Francis Kirwan

Life
1589-1661; bishop of Killala; took part in Irish struggles in Connaught, fled, 1652, surrendered, 1654; allowed to retire to France in 1655; d. Rennes. ODNB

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Criticism
John Lynch, Pii Antistitis Icon; sive, de vita et morte ... Francisci Kirovani (St Malo 1669; Dublin 1848; Dublin: Stat. Off. 1951).

Commentary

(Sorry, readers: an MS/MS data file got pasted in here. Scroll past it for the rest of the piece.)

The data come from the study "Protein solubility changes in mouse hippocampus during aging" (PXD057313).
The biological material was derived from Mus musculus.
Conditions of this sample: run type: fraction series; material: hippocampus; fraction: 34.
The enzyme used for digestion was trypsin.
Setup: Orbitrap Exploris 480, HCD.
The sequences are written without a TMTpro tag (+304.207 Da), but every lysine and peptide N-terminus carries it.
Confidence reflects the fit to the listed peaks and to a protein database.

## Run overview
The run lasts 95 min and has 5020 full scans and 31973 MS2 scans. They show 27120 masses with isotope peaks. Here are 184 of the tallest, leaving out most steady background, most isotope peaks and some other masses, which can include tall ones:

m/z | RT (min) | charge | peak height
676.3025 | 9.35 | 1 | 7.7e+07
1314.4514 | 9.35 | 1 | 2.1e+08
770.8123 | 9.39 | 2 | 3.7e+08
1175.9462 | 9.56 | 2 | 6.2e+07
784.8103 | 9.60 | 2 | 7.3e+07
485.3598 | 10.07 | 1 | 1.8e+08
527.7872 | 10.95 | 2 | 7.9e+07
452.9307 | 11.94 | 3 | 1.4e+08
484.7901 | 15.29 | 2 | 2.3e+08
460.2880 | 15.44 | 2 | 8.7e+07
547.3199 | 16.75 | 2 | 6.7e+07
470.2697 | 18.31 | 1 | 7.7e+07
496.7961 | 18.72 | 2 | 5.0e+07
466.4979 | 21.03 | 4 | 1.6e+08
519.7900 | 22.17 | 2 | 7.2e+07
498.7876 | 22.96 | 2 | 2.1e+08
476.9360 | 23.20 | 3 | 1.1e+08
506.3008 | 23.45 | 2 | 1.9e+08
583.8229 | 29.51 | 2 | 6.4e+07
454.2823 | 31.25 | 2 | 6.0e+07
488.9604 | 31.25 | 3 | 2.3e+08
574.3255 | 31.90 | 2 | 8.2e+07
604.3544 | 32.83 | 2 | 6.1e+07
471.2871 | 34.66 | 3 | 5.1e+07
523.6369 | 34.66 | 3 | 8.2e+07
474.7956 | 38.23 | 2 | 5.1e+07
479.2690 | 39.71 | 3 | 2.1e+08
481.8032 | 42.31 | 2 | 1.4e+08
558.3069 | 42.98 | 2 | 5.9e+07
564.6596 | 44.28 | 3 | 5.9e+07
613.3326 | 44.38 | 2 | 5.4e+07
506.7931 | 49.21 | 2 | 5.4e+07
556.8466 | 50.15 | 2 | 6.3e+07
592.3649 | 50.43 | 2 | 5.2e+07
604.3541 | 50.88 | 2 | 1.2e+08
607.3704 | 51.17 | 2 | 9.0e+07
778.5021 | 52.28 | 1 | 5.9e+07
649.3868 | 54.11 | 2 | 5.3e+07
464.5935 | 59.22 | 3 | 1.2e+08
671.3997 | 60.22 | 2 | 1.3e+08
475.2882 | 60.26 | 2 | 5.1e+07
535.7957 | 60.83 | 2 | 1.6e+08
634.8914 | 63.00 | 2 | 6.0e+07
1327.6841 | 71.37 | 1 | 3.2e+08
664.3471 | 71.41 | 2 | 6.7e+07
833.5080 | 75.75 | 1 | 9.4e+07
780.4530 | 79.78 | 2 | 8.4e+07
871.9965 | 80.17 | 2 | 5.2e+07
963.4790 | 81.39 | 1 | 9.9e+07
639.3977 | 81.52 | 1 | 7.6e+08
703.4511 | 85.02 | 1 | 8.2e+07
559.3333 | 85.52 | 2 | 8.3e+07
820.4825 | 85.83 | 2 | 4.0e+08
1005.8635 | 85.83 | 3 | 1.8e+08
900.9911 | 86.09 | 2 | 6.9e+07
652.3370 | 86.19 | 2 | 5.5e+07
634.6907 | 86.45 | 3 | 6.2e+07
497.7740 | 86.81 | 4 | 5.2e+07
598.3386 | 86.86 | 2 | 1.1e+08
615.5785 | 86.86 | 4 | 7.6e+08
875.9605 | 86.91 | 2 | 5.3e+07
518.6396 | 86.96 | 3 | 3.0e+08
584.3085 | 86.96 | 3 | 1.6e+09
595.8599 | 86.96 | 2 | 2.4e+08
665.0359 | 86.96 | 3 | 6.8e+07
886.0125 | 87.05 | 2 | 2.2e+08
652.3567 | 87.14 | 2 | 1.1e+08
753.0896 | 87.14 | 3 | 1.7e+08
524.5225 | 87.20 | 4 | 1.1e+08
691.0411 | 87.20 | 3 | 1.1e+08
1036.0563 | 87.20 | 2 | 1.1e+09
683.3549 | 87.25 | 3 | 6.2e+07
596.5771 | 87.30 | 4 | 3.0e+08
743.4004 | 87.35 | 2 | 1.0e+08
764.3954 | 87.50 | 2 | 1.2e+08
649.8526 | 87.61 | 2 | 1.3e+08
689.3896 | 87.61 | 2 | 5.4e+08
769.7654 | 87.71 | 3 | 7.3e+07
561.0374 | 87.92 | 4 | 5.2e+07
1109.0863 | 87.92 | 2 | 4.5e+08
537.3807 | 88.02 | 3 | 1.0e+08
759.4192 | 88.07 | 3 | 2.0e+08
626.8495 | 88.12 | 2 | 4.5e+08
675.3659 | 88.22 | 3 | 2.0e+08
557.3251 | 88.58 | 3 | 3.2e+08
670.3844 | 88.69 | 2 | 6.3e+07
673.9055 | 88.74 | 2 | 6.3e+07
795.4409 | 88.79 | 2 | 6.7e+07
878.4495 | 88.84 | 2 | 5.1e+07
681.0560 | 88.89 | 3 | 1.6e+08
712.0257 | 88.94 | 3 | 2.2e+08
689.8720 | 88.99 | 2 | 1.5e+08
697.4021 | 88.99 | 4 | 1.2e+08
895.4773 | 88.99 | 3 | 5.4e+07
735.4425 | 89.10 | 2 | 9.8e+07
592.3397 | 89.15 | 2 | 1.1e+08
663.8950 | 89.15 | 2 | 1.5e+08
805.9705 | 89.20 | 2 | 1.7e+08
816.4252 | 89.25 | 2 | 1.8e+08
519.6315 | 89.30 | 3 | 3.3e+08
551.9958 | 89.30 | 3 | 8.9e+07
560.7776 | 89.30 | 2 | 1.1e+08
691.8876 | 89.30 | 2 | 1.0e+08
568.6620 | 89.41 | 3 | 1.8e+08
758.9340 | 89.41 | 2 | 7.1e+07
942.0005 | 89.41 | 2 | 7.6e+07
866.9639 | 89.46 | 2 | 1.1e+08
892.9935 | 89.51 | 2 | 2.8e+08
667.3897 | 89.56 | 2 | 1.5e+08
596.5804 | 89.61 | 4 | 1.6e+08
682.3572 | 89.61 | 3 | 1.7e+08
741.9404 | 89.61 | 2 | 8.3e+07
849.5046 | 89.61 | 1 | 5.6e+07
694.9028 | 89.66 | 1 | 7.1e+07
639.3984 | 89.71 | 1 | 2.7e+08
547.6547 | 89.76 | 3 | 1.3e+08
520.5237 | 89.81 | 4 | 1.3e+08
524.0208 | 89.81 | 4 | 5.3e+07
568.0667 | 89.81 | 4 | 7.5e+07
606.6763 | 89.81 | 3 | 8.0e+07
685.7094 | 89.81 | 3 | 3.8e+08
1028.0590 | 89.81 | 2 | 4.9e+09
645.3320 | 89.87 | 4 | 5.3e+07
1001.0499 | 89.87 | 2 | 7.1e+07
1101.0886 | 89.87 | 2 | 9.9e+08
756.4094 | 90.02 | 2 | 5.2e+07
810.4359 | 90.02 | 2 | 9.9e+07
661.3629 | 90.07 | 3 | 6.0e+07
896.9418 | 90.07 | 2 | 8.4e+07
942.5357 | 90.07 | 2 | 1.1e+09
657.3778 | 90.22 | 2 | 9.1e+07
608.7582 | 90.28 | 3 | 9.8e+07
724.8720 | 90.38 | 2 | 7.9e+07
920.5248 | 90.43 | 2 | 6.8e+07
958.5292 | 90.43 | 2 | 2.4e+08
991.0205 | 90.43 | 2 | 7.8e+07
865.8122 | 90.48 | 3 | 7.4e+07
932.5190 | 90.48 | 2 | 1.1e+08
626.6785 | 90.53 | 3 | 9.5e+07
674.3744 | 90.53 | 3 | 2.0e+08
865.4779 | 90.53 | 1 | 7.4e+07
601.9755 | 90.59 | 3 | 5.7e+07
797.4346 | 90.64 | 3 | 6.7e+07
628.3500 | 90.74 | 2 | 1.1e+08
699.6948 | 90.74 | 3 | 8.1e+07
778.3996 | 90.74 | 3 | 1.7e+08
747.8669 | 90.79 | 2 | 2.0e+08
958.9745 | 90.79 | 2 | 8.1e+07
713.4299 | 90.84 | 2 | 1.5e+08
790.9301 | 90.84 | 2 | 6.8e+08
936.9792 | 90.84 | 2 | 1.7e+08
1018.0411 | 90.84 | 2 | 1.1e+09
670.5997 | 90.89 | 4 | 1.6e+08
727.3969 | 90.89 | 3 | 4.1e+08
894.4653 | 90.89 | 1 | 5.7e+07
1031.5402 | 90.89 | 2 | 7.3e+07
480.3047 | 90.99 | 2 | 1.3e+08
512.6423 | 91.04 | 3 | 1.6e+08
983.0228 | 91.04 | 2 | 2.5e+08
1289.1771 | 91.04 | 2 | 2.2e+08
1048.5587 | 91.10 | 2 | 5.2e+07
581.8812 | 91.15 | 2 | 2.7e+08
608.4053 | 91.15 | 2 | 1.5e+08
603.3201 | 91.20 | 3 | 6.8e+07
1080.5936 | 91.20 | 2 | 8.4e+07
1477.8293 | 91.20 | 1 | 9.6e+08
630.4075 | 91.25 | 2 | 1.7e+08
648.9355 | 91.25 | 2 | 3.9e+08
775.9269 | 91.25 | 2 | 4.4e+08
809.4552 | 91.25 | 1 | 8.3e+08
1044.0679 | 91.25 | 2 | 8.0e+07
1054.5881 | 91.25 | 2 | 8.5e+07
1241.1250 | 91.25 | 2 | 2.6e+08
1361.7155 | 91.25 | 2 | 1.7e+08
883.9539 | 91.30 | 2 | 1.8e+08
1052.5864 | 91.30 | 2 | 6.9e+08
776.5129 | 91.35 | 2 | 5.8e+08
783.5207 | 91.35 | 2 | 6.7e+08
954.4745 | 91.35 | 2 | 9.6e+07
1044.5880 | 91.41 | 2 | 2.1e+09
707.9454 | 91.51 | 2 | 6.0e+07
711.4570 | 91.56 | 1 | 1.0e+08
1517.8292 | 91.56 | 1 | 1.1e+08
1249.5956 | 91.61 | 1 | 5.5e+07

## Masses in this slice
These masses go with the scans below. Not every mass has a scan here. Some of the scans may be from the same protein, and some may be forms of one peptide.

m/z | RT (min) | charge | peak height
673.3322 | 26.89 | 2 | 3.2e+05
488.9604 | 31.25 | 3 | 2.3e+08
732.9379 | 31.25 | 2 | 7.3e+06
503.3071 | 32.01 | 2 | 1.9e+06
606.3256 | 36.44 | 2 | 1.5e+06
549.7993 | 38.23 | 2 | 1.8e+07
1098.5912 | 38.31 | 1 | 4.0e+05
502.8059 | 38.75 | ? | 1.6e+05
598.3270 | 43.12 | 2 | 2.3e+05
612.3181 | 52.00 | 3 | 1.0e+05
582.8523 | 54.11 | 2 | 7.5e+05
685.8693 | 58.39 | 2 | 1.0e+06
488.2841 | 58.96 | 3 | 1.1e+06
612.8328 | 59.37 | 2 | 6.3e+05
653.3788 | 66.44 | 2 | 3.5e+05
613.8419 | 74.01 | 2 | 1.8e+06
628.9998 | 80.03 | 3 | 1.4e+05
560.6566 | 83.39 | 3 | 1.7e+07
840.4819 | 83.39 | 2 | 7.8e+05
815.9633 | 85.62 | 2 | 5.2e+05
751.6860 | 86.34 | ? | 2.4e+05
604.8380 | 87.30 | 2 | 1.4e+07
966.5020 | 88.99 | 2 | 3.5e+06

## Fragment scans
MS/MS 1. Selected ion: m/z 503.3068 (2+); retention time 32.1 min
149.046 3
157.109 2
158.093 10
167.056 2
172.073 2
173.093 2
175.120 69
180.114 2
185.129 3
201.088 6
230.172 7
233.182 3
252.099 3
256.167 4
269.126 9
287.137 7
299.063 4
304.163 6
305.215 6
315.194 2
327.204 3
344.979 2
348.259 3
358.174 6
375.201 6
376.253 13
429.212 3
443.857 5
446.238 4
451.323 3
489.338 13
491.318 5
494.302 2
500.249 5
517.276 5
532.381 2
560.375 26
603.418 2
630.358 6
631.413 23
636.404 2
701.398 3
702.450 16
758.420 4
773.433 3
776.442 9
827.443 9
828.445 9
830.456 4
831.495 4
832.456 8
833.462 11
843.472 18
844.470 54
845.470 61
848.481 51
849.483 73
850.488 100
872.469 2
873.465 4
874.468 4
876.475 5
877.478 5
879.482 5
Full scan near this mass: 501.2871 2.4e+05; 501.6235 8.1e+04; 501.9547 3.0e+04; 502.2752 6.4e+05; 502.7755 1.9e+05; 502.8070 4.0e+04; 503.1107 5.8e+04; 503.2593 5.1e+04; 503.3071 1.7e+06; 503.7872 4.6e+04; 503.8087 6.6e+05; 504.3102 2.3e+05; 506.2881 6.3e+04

Patrick Sweezey, contrib. in Genealogy.com: ‘Francis Kirwan, who was born in 1589, went on to study at Lisbon, Portugal, after graduating from his uncle Lynch's renowned classical school at Galway. Following his Irish ordination he taught for a number of years in the Irish colleges in France. He appears to have a radiant personality and his effectiveness was only temporarily extinguished by some Irish students in Paris whom he tried to persuade to return home on missionary work. / St. Vincent de Paul was a good friend of his and the 13 bishops, 15 abbots and 30 doctors of the Sorbonne who were present at Francis Kirwan's consecration as Bishop of Killala in St. Lazaire, Paris, must have relaxed their prayerfulness after he had sailed for Ireland. On the high seas, pirates relieved him of all his books and personal goods. / At home, Ireland was in the last throes of the struggle between Gael and invader. Kirwan differed with the papal diplomat, Rinnacici [sic for Rinuccini], and sided with the old order so that, for years, he became a fugitive who ‘laboured in wild Connacht mountains and in the oceanic islands.' Eventually he was forced to flee to Brittany where there was a most charitable welcome for Irish exiles. / Francis Kirwan has been described as an ascetic who, although he was given to the wearing of hairshirts, was always very cheerful and greatly loved. There is no mention of imminent canonization, though miracles have been attributed to him. When he counselled a man who had left his wife to take her back on pain of eternal damnation, the man replied, “I could bear the flames of hell better than my wife's company.” Bishop Kirwan suggested he try it by putting his hand into the candle. A few seconds of suffering were enough. The cauterization duly healed the marriage. / Bishop Kirwan could not abide gambling. Discovering it among his clerics, he ordered them to return all they had won, forbidding other gamblers to repay them with their winnings. When he died at 72 he was buried with almost as much ceremony at Rennes as he had been accorded on his ordination in Paris. [...] [See also remarks on Rev. Stephen Kirwan (b.c.1530), first Protestant bishop of Kilmacduagh, and Walter Blake Kirwan (1754-1805) [as infra].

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